Book Review: Ravenna

Nerdy prelude. Local Bulletin Board Systems (BBS) were all the range when I was a teenager. With my group of local hackers, we hacked our way into ITAPAC, the then-leading Italian packet-switching network (we are talking pre-Internet era here.) Via ITAPAC, we’d connect to so-called “out-dial systems” in the USA. From one of those, we’d finally call our target BBSes with a local call at no cost. We felt so invincible! I signed up on Channel One BBS; I think that was the name. This particular BBS was located in Cambridge, MA, and was chock-full of public domain and shareware I could download. Anyways, the SysOp sent me a postcard confirming my signup (an old-school paper postcard delivered via international postal service). Receiving a postcard from the US was exciting in itself, but what was startling was a handwritten note on the postcard. It said, “Ravenna, city of beautiful mosaics.” I was shocked that someone from Cambridge, MA, would know about my tiny, little hometown’s mosaics and let me know.

While Ravenna is relegated to a marginal role in the modern age, it played a very significant one in ancient times. Quoting from the from the backcover of the book:

In 402 AD, after invading tribes broke through the Alpine frontiers of Italy and threatened the imperial government in Milan, the young Emperor Honorius made the momentous decision to move his capital to a small, easy defendable city in the Po estuary - Ravenna. From then until 751 AD, Ravenna was first the capital of the Western Roman Empire, then that of the immense kingdom of Theoderic the Goth and finally the centre of Byzantine power in Italy.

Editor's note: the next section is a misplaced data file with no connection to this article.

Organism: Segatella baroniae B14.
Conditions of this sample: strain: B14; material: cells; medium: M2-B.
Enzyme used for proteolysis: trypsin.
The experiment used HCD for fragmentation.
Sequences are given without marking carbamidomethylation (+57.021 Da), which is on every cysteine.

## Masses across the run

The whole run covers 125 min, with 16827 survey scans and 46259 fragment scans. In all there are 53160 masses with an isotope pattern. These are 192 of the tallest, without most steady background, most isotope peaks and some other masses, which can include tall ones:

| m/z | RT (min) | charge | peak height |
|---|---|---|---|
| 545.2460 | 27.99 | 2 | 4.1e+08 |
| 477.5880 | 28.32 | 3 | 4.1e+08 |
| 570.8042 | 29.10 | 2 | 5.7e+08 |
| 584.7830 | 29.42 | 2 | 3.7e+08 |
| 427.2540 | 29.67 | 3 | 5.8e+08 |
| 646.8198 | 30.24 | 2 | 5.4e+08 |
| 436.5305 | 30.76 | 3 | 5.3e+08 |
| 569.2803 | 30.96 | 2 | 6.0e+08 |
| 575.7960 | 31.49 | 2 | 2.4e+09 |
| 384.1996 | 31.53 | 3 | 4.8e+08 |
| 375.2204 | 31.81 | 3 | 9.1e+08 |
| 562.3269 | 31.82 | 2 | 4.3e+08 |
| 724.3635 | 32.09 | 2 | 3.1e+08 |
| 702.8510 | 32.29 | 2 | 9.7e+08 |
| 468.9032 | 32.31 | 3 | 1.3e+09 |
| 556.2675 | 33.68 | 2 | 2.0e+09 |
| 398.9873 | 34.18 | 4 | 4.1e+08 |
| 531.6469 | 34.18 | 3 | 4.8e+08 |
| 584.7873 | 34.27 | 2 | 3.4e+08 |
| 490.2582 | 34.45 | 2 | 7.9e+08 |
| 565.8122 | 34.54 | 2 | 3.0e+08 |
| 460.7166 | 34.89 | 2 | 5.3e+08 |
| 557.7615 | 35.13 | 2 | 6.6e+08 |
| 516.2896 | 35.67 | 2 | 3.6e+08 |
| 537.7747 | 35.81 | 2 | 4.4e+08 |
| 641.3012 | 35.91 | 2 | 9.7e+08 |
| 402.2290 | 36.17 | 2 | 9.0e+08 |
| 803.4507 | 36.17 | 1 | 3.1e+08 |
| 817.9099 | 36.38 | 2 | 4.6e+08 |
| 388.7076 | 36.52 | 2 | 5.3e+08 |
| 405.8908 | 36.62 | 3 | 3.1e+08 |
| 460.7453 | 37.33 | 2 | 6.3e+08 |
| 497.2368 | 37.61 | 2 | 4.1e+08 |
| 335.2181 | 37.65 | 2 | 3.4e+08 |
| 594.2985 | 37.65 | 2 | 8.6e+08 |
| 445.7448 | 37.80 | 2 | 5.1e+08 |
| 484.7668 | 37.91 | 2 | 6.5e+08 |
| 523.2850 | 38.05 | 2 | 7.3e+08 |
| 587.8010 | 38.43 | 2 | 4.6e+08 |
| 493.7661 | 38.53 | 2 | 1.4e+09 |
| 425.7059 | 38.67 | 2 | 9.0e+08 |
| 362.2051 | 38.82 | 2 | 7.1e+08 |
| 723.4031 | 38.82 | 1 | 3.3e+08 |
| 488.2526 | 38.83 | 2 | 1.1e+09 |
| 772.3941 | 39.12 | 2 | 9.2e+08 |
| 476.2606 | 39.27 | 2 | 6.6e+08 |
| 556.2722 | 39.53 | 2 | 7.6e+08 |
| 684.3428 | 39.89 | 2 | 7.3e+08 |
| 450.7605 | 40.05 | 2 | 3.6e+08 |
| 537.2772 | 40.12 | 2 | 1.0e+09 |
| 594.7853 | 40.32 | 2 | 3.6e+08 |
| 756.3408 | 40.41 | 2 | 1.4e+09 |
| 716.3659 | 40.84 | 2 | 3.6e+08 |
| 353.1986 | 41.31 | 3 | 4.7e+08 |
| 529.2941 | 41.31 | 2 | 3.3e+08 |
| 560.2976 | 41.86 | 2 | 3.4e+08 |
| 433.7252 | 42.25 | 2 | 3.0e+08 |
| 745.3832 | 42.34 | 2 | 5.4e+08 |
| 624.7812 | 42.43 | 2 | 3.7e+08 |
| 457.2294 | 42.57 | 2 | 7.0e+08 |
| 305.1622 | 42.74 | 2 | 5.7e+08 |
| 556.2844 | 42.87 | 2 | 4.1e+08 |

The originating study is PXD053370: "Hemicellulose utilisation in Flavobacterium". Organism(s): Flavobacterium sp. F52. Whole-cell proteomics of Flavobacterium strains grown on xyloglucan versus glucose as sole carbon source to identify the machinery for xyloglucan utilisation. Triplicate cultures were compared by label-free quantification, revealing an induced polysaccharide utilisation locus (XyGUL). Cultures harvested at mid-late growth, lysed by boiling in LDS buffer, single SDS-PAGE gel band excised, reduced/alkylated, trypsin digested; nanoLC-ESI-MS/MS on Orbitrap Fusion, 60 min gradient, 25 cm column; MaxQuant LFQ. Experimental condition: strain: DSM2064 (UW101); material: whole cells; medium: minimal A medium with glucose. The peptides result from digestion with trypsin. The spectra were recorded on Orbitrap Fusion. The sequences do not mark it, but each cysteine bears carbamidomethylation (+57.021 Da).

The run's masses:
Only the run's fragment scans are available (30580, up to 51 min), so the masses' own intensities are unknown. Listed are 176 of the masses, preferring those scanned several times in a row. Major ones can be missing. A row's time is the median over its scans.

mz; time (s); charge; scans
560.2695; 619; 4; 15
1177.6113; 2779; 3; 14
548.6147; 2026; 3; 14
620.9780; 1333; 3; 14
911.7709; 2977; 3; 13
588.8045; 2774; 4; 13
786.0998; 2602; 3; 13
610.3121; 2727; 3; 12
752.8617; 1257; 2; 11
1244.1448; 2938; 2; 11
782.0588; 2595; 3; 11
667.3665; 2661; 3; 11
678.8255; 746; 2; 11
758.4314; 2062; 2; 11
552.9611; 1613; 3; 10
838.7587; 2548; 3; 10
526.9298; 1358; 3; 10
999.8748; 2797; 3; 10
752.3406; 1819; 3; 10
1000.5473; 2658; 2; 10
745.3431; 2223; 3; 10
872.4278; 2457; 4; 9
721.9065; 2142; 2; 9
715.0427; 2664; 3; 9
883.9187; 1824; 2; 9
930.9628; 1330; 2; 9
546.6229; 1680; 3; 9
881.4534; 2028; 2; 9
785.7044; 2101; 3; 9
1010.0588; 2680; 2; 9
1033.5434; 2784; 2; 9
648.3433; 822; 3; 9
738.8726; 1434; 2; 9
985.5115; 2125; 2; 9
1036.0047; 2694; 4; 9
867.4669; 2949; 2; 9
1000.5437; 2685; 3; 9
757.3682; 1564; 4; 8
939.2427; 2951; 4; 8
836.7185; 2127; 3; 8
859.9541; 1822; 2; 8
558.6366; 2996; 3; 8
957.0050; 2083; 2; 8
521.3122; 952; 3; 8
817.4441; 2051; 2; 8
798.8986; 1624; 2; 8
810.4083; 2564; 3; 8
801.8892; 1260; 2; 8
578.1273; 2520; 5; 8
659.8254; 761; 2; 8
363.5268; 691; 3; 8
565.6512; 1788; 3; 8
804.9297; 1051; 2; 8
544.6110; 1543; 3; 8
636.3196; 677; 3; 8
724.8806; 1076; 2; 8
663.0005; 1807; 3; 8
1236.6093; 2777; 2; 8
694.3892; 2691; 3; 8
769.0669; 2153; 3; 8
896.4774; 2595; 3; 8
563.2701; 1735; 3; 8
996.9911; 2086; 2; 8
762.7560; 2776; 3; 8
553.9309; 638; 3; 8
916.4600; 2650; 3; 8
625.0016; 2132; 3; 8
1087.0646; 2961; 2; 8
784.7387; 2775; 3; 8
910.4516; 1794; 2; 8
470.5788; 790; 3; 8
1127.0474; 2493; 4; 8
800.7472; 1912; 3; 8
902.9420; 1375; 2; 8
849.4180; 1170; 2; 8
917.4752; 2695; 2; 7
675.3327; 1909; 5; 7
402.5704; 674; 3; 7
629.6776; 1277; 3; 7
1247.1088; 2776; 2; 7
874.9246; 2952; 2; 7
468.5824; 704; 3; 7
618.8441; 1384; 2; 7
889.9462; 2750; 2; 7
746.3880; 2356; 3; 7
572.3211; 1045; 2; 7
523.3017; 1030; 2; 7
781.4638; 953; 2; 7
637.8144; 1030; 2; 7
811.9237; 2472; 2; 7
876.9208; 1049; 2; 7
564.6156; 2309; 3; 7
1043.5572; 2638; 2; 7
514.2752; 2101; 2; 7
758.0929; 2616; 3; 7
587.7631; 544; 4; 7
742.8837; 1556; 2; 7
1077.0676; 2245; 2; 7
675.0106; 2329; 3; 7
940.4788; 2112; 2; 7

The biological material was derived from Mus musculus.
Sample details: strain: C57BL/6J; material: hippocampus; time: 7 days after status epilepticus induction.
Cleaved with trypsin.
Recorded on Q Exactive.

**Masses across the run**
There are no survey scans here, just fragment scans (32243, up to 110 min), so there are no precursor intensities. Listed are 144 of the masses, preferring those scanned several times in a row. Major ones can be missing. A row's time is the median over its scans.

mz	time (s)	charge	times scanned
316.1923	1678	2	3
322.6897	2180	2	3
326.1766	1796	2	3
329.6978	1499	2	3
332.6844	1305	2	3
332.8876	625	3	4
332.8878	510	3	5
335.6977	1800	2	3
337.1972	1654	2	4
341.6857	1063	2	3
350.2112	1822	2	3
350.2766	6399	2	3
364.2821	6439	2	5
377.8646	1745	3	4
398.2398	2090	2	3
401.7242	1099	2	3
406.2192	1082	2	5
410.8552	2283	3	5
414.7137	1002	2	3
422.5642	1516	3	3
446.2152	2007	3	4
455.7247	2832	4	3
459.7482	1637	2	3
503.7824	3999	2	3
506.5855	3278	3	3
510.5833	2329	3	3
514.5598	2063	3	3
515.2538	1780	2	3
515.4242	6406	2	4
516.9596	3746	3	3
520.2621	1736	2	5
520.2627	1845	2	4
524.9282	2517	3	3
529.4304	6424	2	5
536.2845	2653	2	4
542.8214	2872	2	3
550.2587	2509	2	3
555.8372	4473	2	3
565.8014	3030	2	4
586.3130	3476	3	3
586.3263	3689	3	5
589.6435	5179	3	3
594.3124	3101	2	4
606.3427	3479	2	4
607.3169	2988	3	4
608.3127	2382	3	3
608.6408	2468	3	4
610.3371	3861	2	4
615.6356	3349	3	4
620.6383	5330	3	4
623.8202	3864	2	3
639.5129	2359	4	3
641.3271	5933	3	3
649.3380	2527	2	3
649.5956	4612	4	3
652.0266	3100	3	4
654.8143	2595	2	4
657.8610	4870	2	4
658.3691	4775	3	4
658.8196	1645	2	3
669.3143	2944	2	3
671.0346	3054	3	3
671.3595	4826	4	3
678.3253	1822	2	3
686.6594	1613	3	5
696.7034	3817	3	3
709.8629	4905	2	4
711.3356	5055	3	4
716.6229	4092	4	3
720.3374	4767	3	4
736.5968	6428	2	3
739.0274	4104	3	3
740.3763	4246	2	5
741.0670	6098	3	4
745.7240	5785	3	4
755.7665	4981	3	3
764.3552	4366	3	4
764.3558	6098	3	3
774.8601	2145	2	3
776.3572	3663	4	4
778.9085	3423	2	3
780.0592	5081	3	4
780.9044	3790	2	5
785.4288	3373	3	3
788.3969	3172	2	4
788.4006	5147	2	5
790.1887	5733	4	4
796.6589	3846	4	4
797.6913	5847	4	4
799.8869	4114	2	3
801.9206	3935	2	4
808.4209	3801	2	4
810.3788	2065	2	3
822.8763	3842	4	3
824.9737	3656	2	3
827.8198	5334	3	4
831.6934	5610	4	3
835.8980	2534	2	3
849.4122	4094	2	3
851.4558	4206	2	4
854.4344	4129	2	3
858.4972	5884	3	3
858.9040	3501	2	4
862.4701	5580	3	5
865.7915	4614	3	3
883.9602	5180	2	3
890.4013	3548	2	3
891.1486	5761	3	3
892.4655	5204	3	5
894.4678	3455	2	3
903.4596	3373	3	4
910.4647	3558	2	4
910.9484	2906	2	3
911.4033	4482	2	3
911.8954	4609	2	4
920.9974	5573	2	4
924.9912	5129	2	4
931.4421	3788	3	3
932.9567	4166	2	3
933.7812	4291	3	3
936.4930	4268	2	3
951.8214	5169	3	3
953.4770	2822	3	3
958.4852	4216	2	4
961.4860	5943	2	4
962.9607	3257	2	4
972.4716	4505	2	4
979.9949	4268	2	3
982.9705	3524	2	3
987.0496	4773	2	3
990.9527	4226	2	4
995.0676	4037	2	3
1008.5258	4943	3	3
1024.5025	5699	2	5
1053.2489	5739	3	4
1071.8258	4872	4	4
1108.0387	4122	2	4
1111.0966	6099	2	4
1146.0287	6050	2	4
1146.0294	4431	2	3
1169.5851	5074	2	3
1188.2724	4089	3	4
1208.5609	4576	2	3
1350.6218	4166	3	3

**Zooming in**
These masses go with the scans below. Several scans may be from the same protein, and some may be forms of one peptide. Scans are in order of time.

In her tome, Judith Herrin tells Ravenna’s story from its time as the capital of the Western Roman Empire to the late 8th century, when it inspired Charlemagne’s imperial and religious building projects in Aachen. This book’s 576 pages are packed with dense information. Many political, military, and spiritual characters’ in-life achievements and troubles build a complicated narrative spanning four centuries. It helps that small, titled sections within each chapter offer a palatable framework.

Herrin’s monumental work is one to be admired and respected. I was especially delighted when Pippin and his son Charlemagne came into play in the book’s final part. As I’ve read King and Emperor, A New Life of Charlemagne recently, I could merge knowledge from the two works. The flow of events that originated with the demise of the Western Roman Empire and, centuries later, led to the first glimpse of “Europe,” as we intend it today, is much clearer now.

Of Ravenna’s glorious byzantine age, only the beautiful mosaics and the baptisteries and churches containing them have survived for today’s visitors to enjoy.

‘O lone Ravenna! many a tale is told
Of thy great glories in the days of old’
–Oscar Wilde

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